the milkman of human kindness

As of today, I can go to my grave with absolutely no regrets.

My friend and partner blogger Slider K Shaftacular is a big man. Big in size (clocking in at 7’2” and a ripped 330 lbs soaking wet) and big of heart. I have never sung a song for him at a festival in his honor, but I would if given the opportunity.

In 2002 Slider wrote a novel. He poured his 22-year-old soul onto the page and then sent it to his most trusted friends. I am proud to say I was on that list. What happened next haunted me every day until just recently.

Slider sent the book as a series of Word files. I had a small computer and no way to print 300 pages. It came down to me sitting at the computer, trying to enjoy my friend’s soul. I couldn’t get past the third chapter. Slider, to his everlasting credit, did not prod me about the book. By simply not telling him I never read his book, we both understood implicitly that I was a failure of a friend without having to actually say the words.

Longtime readers of this blog have probably inferred that I love technology. Not only does technology make life easier, it makes life better. I have every Falling Rock strip I ever made on my phone just because I like to see how my work can be stored and accessed as easily as The Beatles’ entire catalog.

It occurred to me recently that I could read just about anything on my kindle. As long as I have a digital file, I can convert it and upload. Somewhere in my lizard brain, a connection was made. I dug up Slider’s book (fortunately my packrat tendencies extend into the digital realm) and converted it to kindle’s file type. This all sounds very exciting – I know. I include it in this blog entry not for padding but as a matter of historical record. At long last, I could read Slider’s book with ease and comfort.

And read I did! Right after I finished the Tom Perotta book I was into at the time.

Hitler’s Milkman is the story of one man’s life as told by other people. Some, like his son, know him quite well. Others, like the young artist who sketches him before he abruptly leaves the coffee shop, don’t even know his name. It is a life story as written by a man who just graduated college and can’t wait to begin his own.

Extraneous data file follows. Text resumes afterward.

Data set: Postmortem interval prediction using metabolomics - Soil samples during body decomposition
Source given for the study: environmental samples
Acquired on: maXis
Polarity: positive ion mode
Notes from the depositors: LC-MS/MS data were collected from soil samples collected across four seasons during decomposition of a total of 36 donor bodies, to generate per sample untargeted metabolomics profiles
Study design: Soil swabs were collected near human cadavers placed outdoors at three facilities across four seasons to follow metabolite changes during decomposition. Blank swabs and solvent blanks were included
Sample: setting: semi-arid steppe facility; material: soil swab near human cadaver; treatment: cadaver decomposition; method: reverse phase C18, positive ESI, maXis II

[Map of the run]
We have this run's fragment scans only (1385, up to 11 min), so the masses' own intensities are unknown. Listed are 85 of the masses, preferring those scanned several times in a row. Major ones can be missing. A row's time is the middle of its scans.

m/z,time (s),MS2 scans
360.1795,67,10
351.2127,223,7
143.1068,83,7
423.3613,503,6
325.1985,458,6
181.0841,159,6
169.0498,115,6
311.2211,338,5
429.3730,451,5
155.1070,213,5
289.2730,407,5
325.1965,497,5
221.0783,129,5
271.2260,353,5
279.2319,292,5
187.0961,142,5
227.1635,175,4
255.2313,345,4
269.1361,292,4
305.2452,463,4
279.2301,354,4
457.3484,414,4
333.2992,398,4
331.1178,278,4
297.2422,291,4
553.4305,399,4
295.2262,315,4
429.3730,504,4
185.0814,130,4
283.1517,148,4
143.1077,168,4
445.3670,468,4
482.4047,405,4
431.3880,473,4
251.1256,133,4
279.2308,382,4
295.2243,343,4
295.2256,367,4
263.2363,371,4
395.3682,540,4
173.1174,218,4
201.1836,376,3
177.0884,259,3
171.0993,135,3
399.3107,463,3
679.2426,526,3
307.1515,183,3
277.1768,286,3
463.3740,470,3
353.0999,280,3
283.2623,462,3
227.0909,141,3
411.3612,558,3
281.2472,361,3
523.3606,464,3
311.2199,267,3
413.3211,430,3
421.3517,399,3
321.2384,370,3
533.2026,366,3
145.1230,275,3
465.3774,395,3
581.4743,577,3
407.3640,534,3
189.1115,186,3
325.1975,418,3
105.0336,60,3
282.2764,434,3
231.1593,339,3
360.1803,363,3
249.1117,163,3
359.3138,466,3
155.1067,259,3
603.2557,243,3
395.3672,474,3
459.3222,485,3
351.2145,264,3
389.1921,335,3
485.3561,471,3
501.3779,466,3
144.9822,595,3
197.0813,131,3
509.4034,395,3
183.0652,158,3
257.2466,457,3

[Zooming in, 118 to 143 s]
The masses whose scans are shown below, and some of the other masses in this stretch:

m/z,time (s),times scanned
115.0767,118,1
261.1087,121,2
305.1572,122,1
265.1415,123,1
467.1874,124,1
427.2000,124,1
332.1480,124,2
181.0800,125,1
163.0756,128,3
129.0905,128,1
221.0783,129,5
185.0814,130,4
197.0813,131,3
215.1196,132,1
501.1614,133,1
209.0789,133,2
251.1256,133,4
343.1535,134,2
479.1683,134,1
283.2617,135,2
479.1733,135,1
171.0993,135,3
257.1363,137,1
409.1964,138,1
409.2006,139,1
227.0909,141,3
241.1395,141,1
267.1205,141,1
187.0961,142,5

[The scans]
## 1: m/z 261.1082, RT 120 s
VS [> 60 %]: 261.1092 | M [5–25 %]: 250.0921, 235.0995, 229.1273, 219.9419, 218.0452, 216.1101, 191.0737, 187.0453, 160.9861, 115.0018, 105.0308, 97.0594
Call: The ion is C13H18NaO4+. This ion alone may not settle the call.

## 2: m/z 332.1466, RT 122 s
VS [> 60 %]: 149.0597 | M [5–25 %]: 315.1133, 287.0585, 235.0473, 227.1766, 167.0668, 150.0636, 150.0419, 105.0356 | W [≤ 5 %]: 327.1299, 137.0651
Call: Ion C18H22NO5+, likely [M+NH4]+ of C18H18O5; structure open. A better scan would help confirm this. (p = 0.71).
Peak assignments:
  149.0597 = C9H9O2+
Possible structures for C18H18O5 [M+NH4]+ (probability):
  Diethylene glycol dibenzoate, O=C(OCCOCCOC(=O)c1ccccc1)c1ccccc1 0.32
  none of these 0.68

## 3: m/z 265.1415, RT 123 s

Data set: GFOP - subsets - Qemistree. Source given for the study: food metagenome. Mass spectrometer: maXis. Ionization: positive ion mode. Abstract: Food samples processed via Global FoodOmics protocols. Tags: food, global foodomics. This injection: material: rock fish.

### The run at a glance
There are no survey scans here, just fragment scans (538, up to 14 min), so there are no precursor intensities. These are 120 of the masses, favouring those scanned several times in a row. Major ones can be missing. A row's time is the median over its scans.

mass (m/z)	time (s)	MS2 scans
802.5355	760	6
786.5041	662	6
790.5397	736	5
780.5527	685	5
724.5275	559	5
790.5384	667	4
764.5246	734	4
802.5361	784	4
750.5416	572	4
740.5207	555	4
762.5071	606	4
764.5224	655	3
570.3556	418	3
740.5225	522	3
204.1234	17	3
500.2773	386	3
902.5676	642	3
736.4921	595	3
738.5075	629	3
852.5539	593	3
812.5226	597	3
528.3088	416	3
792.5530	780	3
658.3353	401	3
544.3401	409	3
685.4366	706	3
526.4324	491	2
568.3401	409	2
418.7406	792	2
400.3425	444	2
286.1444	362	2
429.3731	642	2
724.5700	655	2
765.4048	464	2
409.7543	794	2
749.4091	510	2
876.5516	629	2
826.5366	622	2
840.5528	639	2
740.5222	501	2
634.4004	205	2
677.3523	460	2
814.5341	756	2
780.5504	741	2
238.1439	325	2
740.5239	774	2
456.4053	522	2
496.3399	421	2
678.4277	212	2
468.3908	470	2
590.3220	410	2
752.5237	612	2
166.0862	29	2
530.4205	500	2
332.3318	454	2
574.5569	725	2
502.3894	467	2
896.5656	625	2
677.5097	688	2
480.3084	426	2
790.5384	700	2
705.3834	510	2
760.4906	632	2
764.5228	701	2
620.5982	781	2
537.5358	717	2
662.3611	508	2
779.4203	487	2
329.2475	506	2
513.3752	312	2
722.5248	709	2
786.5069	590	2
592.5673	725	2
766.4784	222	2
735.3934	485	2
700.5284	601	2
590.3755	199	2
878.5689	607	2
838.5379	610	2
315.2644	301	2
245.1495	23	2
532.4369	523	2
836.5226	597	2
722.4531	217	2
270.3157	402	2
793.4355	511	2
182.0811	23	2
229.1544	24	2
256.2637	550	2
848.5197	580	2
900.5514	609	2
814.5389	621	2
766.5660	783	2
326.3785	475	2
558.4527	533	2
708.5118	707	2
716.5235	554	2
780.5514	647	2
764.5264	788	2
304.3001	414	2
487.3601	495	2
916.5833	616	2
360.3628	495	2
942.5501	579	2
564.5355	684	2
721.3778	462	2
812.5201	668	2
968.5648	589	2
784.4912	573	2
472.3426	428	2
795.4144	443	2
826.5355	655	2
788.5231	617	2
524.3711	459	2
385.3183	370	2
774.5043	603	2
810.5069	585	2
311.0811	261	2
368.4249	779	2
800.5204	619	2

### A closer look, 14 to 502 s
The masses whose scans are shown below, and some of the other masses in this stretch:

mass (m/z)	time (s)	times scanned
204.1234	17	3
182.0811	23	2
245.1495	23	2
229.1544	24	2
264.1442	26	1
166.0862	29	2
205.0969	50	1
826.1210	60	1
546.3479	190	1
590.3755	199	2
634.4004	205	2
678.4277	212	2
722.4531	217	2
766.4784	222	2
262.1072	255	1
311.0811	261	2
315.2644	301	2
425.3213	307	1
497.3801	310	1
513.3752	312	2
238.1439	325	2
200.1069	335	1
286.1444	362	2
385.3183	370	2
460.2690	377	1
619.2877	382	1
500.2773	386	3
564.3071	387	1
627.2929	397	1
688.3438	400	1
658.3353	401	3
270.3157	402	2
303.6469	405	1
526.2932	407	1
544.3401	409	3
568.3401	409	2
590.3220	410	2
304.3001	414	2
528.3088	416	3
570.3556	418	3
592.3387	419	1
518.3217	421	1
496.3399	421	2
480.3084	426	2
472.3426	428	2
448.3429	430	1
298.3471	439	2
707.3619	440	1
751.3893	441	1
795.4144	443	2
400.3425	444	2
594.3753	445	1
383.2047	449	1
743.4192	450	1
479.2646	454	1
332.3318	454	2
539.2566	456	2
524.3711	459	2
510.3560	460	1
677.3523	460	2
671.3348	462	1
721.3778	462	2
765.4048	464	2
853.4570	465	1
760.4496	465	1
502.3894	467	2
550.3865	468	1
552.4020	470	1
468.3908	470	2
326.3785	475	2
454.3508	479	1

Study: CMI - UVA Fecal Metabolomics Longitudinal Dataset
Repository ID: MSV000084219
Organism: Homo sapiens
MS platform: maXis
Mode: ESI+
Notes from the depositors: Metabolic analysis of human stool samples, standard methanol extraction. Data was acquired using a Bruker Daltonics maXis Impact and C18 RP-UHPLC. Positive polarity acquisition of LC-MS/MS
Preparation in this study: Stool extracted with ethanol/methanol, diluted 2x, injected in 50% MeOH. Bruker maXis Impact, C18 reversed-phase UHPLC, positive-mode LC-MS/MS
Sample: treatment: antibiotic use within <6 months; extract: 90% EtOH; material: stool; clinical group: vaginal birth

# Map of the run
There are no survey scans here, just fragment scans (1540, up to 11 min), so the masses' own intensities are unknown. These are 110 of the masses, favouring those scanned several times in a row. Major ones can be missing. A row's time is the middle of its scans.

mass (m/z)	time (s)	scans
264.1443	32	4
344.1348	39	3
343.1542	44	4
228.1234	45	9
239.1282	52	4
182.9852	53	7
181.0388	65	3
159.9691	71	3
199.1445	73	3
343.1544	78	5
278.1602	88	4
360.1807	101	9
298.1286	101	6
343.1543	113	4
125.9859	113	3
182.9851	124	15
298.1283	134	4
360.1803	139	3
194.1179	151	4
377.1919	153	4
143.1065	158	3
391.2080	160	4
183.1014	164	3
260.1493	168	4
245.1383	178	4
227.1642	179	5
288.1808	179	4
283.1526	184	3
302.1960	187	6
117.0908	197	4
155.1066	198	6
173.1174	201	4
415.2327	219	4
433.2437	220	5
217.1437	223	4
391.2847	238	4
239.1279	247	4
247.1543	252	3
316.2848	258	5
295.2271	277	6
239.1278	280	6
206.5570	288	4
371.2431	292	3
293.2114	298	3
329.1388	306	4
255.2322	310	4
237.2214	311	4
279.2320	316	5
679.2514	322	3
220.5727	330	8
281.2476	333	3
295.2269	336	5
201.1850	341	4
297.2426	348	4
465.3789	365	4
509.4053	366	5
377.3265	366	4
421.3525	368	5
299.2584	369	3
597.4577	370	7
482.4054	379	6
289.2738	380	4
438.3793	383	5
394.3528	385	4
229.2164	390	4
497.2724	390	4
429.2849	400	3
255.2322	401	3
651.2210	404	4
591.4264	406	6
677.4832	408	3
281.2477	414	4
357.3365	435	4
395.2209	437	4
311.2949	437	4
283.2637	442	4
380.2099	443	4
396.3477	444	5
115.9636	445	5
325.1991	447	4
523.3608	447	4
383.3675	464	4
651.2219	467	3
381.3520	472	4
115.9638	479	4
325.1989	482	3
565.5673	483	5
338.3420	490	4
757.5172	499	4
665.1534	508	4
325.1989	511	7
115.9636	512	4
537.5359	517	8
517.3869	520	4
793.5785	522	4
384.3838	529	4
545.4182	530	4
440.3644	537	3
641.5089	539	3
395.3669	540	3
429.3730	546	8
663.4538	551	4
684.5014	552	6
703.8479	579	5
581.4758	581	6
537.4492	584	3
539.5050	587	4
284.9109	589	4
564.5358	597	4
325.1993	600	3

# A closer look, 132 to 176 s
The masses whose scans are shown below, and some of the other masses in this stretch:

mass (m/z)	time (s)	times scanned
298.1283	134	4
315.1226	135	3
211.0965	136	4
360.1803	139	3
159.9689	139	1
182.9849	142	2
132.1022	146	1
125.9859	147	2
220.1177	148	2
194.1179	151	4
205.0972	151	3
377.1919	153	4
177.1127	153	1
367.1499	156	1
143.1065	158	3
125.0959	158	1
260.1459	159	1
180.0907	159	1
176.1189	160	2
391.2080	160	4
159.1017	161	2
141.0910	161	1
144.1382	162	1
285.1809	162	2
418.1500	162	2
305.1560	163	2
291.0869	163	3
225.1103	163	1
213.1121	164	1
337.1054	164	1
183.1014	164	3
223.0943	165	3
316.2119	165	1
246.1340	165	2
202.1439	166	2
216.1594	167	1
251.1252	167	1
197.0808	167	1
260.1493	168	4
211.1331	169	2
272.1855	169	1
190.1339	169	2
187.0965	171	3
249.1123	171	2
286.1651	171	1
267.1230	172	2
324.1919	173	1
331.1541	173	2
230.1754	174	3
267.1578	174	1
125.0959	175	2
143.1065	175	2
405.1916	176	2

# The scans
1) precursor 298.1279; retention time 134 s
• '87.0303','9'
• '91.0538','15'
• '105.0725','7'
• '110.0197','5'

My favorite chapters chronicled the man’s gig as a night janitor at the courthouse and his teenage job at a retail stockroom. The former rang true due to Slider’s own reminiscences of his days working night shift at a hospital (he is now Dr. Slider, so working long hours late at night are well behind him. Ho ho ho). The latter, because most of us have had to work bad jobs for small pay while corporate stooges berate us for our perceived shortcomings.

There is a very sweet chapter near the end in which the man sells two valuable baseball cards to a card shop. The book is at its strongest when the narrator of the chapter has a small but meaningful exchange with the man, even if they only meet briefly. When a simple transaction, the exchange of goods for legal tender, can be spiritually meaningful, the book becomes more than a series of connected short stories.

What interests me most about the book now is that I can listen to Slider as a younger man, before marriage and career and kids. He was calling his swing. Better than merely laying all this out in an email, he wrote a book. A funny, sweet, and clumsy projection of what may be.

Now that I have finished Slider’s first novel, our friendship is secure. It was a bit touch-and-go there for the past decade. I only hope that, when he writes his second, I will be more prompt with my attentions.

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